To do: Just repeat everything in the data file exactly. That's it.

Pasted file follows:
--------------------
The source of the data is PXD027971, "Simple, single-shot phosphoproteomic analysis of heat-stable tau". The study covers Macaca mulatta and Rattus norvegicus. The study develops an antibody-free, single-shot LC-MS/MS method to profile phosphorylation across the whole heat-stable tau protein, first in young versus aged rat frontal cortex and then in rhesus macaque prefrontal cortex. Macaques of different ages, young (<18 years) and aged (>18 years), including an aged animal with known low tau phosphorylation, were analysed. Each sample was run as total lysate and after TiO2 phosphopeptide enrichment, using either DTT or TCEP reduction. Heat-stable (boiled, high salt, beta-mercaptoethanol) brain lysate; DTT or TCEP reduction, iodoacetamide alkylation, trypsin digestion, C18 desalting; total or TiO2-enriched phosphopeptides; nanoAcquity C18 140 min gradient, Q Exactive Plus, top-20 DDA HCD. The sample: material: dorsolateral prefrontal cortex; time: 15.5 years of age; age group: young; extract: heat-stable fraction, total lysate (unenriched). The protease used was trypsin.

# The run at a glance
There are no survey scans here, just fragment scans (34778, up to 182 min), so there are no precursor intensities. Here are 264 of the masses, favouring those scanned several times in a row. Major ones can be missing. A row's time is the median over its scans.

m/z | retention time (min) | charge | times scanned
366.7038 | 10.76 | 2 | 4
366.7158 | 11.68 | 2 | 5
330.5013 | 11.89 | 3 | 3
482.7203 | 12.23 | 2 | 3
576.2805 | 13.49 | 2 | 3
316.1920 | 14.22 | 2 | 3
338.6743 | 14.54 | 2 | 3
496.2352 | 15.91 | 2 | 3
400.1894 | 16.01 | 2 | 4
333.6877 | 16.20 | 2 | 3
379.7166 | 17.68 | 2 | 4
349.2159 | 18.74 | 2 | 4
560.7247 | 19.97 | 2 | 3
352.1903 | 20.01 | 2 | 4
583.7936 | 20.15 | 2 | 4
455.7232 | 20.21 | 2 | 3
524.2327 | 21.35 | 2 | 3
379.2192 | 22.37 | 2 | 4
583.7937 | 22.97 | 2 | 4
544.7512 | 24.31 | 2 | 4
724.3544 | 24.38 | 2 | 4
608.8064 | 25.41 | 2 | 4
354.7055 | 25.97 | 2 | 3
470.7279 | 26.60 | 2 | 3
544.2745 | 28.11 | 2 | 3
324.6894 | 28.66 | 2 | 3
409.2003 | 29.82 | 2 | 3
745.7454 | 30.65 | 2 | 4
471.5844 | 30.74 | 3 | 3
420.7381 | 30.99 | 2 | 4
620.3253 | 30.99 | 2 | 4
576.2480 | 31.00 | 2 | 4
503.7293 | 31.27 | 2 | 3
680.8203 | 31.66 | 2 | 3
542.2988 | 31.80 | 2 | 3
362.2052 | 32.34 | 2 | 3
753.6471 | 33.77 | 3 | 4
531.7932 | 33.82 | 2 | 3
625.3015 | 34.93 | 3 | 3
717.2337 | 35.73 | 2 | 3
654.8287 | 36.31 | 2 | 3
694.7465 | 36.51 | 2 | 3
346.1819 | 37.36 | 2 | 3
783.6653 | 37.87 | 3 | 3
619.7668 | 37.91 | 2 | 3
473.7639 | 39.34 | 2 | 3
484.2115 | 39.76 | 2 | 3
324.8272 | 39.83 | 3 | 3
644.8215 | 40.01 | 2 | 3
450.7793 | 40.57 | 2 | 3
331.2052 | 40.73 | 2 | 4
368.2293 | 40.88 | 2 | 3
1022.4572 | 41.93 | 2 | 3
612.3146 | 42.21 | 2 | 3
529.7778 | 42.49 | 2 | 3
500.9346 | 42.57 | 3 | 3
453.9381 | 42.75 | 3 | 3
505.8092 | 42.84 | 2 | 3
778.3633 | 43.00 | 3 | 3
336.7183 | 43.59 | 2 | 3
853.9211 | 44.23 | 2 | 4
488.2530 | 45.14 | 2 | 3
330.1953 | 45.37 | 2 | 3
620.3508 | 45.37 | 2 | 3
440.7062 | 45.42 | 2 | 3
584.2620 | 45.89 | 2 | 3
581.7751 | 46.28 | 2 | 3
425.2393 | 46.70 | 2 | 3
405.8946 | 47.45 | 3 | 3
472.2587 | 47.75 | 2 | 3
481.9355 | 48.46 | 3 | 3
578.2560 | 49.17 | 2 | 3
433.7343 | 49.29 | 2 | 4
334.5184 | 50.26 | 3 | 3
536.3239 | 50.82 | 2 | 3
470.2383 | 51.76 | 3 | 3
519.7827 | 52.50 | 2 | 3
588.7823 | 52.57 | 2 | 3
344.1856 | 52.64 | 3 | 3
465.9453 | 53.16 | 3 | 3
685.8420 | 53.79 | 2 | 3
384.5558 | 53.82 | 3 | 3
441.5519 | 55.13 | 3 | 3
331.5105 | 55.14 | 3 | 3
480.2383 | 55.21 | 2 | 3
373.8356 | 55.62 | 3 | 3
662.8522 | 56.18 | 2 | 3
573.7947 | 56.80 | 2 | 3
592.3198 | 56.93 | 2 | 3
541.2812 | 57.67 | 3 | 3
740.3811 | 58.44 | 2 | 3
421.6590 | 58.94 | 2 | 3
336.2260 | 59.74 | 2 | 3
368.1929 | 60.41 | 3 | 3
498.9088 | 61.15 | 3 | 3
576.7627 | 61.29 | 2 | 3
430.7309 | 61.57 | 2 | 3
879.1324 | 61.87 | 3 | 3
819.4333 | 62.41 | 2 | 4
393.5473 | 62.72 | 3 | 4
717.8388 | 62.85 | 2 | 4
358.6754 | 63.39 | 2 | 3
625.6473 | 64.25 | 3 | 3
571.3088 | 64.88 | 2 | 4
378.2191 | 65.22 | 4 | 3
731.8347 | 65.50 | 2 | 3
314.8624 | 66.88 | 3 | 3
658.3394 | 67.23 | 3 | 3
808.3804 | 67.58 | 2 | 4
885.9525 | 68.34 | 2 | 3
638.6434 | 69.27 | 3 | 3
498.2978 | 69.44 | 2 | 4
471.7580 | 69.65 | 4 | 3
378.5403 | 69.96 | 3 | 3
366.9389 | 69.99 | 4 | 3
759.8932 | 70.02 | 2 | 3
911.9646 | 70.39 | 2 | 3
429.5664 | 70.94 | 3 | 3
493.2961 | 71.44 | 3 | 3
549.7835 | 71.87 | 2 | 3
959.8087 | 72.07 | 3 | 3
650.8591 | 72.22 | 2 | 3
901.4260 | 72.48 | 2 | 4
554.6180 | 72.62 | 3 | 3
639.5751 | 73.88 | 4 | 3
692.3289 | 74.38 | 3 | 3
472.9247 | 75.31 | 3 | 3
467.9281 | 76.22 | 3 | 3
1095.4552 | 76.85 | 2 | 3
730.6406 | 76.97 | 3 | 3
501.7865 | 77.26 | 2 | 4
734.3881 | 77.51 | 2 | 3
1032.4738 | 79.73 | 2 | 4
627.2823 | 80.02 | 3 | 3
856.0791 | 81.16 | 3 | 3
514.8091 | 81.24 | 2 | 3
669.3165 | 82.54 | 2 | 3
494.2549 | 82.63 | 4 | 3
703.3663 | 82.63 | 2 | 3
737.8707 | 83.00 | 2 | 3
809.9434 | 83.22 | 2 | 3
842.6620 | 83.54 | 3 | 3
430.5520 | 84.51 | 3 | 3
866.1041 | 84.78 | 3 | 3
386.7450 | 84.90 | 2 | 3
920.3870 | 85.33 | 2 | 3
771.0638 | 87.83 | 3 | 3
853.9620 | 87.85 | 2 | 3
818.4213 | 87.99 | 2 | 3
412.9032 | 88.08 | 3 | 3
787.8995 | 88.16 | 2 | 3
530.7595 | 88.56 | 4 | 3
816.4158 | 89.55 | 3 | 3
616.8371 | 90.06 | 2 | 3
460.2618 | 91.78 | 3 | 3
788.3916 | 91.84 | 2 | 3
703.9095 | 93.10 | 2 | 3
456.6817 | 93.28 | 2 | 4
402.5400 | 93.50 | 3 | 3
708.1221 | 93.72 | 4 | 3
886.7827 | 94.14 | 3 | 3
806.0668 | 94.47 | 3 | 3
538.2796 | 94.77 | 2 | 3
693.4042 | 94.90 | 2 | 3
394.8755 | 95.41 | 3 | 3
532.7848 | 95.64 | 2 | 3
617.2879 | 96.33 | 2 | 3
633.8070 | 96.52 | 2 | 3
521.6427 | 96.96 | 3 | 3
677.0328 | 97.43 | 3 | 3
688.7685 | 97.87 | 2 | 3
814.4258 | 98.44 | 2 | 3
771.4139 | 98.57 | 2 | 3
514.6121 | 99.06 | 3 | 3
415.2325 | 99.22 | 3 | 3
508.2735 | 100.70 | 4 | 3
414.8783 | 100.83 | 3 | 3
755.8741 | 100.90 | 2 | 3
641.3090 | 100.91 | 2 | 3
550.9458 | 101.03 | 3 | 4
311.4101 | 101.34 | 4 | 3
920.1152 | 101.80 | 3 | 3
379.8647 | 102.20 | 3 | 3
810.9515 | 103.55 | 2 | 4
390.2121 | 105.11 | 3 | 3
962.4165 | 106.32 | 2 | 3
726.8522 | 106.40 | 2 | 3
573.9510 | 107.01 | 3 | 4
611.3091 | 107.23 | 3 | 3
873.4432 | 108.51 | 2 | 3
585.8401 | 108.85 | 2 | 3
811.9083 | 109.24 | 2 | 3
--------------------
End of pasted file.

The source of the data is PXD027971, "Simple, single-shot phosphoproteomic analysis of heat-stable tau". The study covers Macaca mulatta and Rattus norvegicus. The study develops an antibody-free, single-shot LC-MS/MS method to profile phosphorylation across the whole heat-stable tau protein, first in young versus aged rat frontal cortex and then in rhesus macaque prefrontal cortex. Macaques of different ages, young (<18 years) and aged (>18 years), including an aged animal with known low tau phosphorylation, were analysed. Each sample was run as total lysate and after TiO2 phosphopeptide enrichment, using either DTT or TCEP reduction. Heat-stable (boiled, high salt, beta-mercaptoethanol) brain lysate; DTT or TCEP reduction, iodoacetamide alkylation, trypsin digestion, C18 desalting; total or TiO2-enriched phosphopeptides; nanoAcquity C18 140 min gradient, Q Exactive Plus, top-20 DDA HCD. The sample: material: dorsolateral prefrontal cortex; time: 15.5 years of age; age group: young; extract: heat-stable fraction, total lysate (unenriched). The protease used was trypsin.

# The run at a glance
There are no survey scans here, just fragment scans (34778, up to 182 min), so there are no precursor intensities. Here are 264 of the masses, favouring those scanned several times in a row. Major ones can be missing. A row's time is the median over its scans.

m/z | retention time (min) | charge | times scanned
366.7038 | 10.76 | 2 | 4
366.7158 | 11.68 | 2 | 5
330.5013 | 11.89 | 3 | 3
482.7203 | 12.23 | 2 | 3
576.2805 | 13.49 | 2 | 3
316.1920 | 14.22 | 2 | 3
338.6743 | 14.54 | 2 | 3
496.2352 | 15.91 | 2 | 3
400.1894 | 16.01 | 2 | 4
333.6877 | 16.20 | 2 | 3
379.7166 | 17.68 | 2 | 4
349.2159 | 18.74 | 2 | 4
560.7247 | 19.97 | 2 | 3
352.1903 | 20.01 | 2 | 4
583.7936 | 20.15 | 2 | 4
455.7232 | 20.21 | 2 | 3
524.2327 | 21.35 | 2 | 3
379.2192 | 22.37 | 2 | 4
583.7937 | 22.97 | 2 | 4
544.7512 | 24.31 | 2 | 4
724.3544 | 24.38 | 2 | 4
608.8064 | 25.41 | 2 | 4
354.7055 | 25.97 | 2 | 3
470.7279 | 26.60 | 2 | 3
544.2745 | 28.11 | 2 | 3
324.6894 | 28.66 | 2 | 3
409.2003 | 29.82 | 2 | 3
745.7454 | 30.65 | 2 | 4
471.5844 | 30.74 | 3 | 3
420.7381 | 30.99 | 2 | 4
620.3253 | 30.99 | 2 | 4
576.2480 | 31.00 | 2 | 4
503.7293 | 31.27 | 2 | 3
680.8203 | 31.66 | 2 | 3
542.2988 | 31.80 | 2 | 3
362.2052 | 32.34 | 2 | 3
753.6471 | 33.77 | 3 | 4
531.7932 | 33.82 | 2 | 3
625.3015 | 34.93 | 3 | 3
717.2337 | 35.73 | 2 | 3
654.8287 | 36.31 | 2 | 3
694.7465 | 36.51 | 2 | 3
346.1819 | 37.36 | 2 | 3
783.6653 | 37.87 | 3 | 3
619.7668 | 37.91 | 2 | 3
473.7639 | 39.34 | 2 | 3
484.2115 | 39.76 | 2 | 3
324.8272 | 39.83 | 3 | 3
644.8215 | 40.01 | 2 | 3
450.7793 | 40.57 | 2 | 3
331.2052 | 40.73 | 2 | 4
368.2293 | 40.88 | 2 | 3
1022.4572 | 41.93 | 2 | 3
612.3146 | 42.21 | 2 | 3
529.7778 | 42.49 | 2 | 3
500.9346 | 42.57 | 3 | 3
453.9381 | 42.75 | 3 | 3
505.8092 | 42.84 | 2 | 3
778.3633 | 43.00 | 3 | 3
336.7183 | 43.59 | 2 | 3
853.9211 | 44.23 | 2 | 4
488.2530 | 45.14 | 2 | 3
330.1953 | 45.37 | 2 | 3
620.3508 | 45.37 | 2 | 3
440.7062 | 45.42 | 2 | 3
584.2620 | 45.89 | 2 | 3
581.7751 | 46.28 | 2 | 3
425.2393 | 46.70 | 2 | 3
405.8946 | 47.45 | 3 | 3
472.2587 | 47.75 | 2 | 3
481.9355 | 48.46 | 3 | 3
578.2560 | 49.17 | 2 | 3
433.7343 | 49.29 | 2 | 4
334.5184 | 50.26 | 3 | 3
536.3239 | 50.82 | 2 | 3
470.2383 | 51.76 | 3 | 3
519.7827 | 52.50 | 2 | 3
588.7823 | 52.57 | 2 | 3
344.1856 | 52.64 | 3 | 3
465.9453 | 53.16 | 3 | 3
685.8420 | 53.79 | 2 | 3
384.5558 | 53.82 | 3 | 3
441.5519 | 55.13 | 3 | 3
331.5105 | 55.14 | 3 | 3
480.2383 | 55.21 | 2 | 3
373.8356 | 55.62 | 3 | 3
662.8522 | 56.18 | 2 | 3
573.7947 | 56.80 | 2 | 3
592.3198 | 56.93 | 2 | 3
541.2812 | 57.67 | 3 | 3
740.3811 | 58.44 | 2 | 3
421.6590 | 58.94 | 2 | 3
336.2260 | 59.74 | 2 | 3
368.1929 | 60.41 | 3 | 3
498.9088 | 61.15 | 3 | 3
576.7627 | 61.29 | 2 | 3
430.7309 | 61.57 | 2 | 3
879.1324 | 61.87 | 3 | 3
819.4333 | 62.41 | 2 | 4
393.5473 | 62.72 | 3 | 4
717.8388 | 62.85 | 2 | 4
358.6754 | 63.39 | 2 | 3
625.6473 | 64.25 | 3 | 3
571.3088 | 64.88 | 2 | 4
378.2191 | 65.22 | 4 | 3
731.8347 | 65.50 | 2 | 3
314.8624 | 66.88 | 3 | 3
658.3394 | 67.23 | 3 | 3
808.3804 | 67.58 | 2 | 4
885.9525 | 68.34 | 2 | 3
638.6434 | 69.27 | 3 | 3
498.2978 | 69.44 | 2 | 4
471.7580 | 69.65 | 4 | 3
378.5403 | 69.96 | 3 | 3
366.9389 | 69.99 | 4 | 3
759.8932 | 70.02 | 2 | 3
911.9646 | 70.39 | 2 | 3
429.5664 | 70.94 | 3 | 3
493.2961 | 71.44 | 3 | 3
549.7835 | 71.87 | 2 | 3
959.8087 | 72.07 | 3 | 3
650.8591 | 72.22 | 2 | 3
901.4260 | 72.48 | 2 | 4
554.6180 | 72.62 | 3 | 3
639.5751 | 73.88 | 4 | 3
692.3289 | 74.38 | 3 | 3
472.9247 | 75.31 | 3 | 3
467.9281 | 76.22 | 3 | 3
1095.4552 | 76.85 | 2 | 3
730.6406 | 76.97 | 3 | 3
501.7865 | 77.26 | 2 | 4
734.3881 | 77.51 | 2 | 3
1032.4738 | 79.73 | 2 | 4
627.2823 | 80.02 | 3 | 3
856.0791 | 81.16 | 3 | 3
514.8091 | 81.24 | 2 | 3
669.3165 | 82.54 | 2 | 3
494.2549 | 82.63 | 4 | 3
703.3663 | 82.63 | 2 | 3
737.8707 | 83.00 | 2 | 3
809.9434 | 83.22 | 2 | 3
842.6620 | 83.54 | 3 | 3
430.5520 | 84.51 | 3 | 3
866.1041 | 84.78 | 3 | 3
386.7450 | 84.90 | 2 | 3
920.3870 | 85.33 | 2 | 3
771.0638 | 87.83 | 3 | 3
853.9620 | 87.85 | 2 | 3
818.4213 | 87.99 | 2 | 3
412.9032 | 88.08 | 3 | 3
787.8995 | 88.16 | 2 | 3
530.7595 | 88.56 | 4 | 3
816.4158 | 89.55 | 3 | 3
616.8371 | 90.06 | 2 | 3
460.2618 | 91.78 | 3 | 3
788.3916 | 91.84 | 2 | 3
703.9095 | 93.10 | 2 | 3
456.6817 | 93.28 | 2 | 4
402.5400 | 93.50 | 3 | 3
708.1221 | 93.72 | 4 | 3
886.7827 | 94.14 | 3 | 3
806.0668 | 94.47 | 3 | 3
538.2796 | 94.77 | 2 | 3
693.4042 | 94.90 | 2 | 3
394.8755 | 95.41 | 3 | 3
532.7848 | 95.64 | 2 | 3
617.2879 | 96.33 | 2 | 3
633.8070 | 96.52 | 2 | 3
521.6427 | 96.96 | 3 | 3
677.0328 | 97.43 | 3 | 3
688.7685 | 97.87 | 2 | 3
814.4258 | 98.44 | 2 | 3
771.4139 | 98.57 | 2 | 3
514.6121 | 99.06 | 3 | 3
415.2325 | 99.22 | 3 | 3
508.2735 | 100.70 | 4 | 3
414.8783 | 100.83 | 3 | 3
755.8741 | 100.90 | 2 | 3
641.3090 | 100.91 | 2 | 3
550.9458 | 101.03 | 3 | 4
311.4101 | 101.34 | 4 | 3
920.1152 | 101.80 | 3 | 3
379.8647 | 102.20 | 3 | 3
810.9515 | 103.55 | 2 | 4
390.2121 | 105.11 | 3 | 3
962.4165 | 106.32 | 2 | 3
726.8522 | 106.40 | 2 | 3
573.9510 | 107.01 | 3 | 4
611.3091 | 107.23 | 3 | 3
873.4432 | 108.51 | 2 | 3
585.8401 | 108.85 | 2 | 3
811.9083 | 109.24 | 2 | 3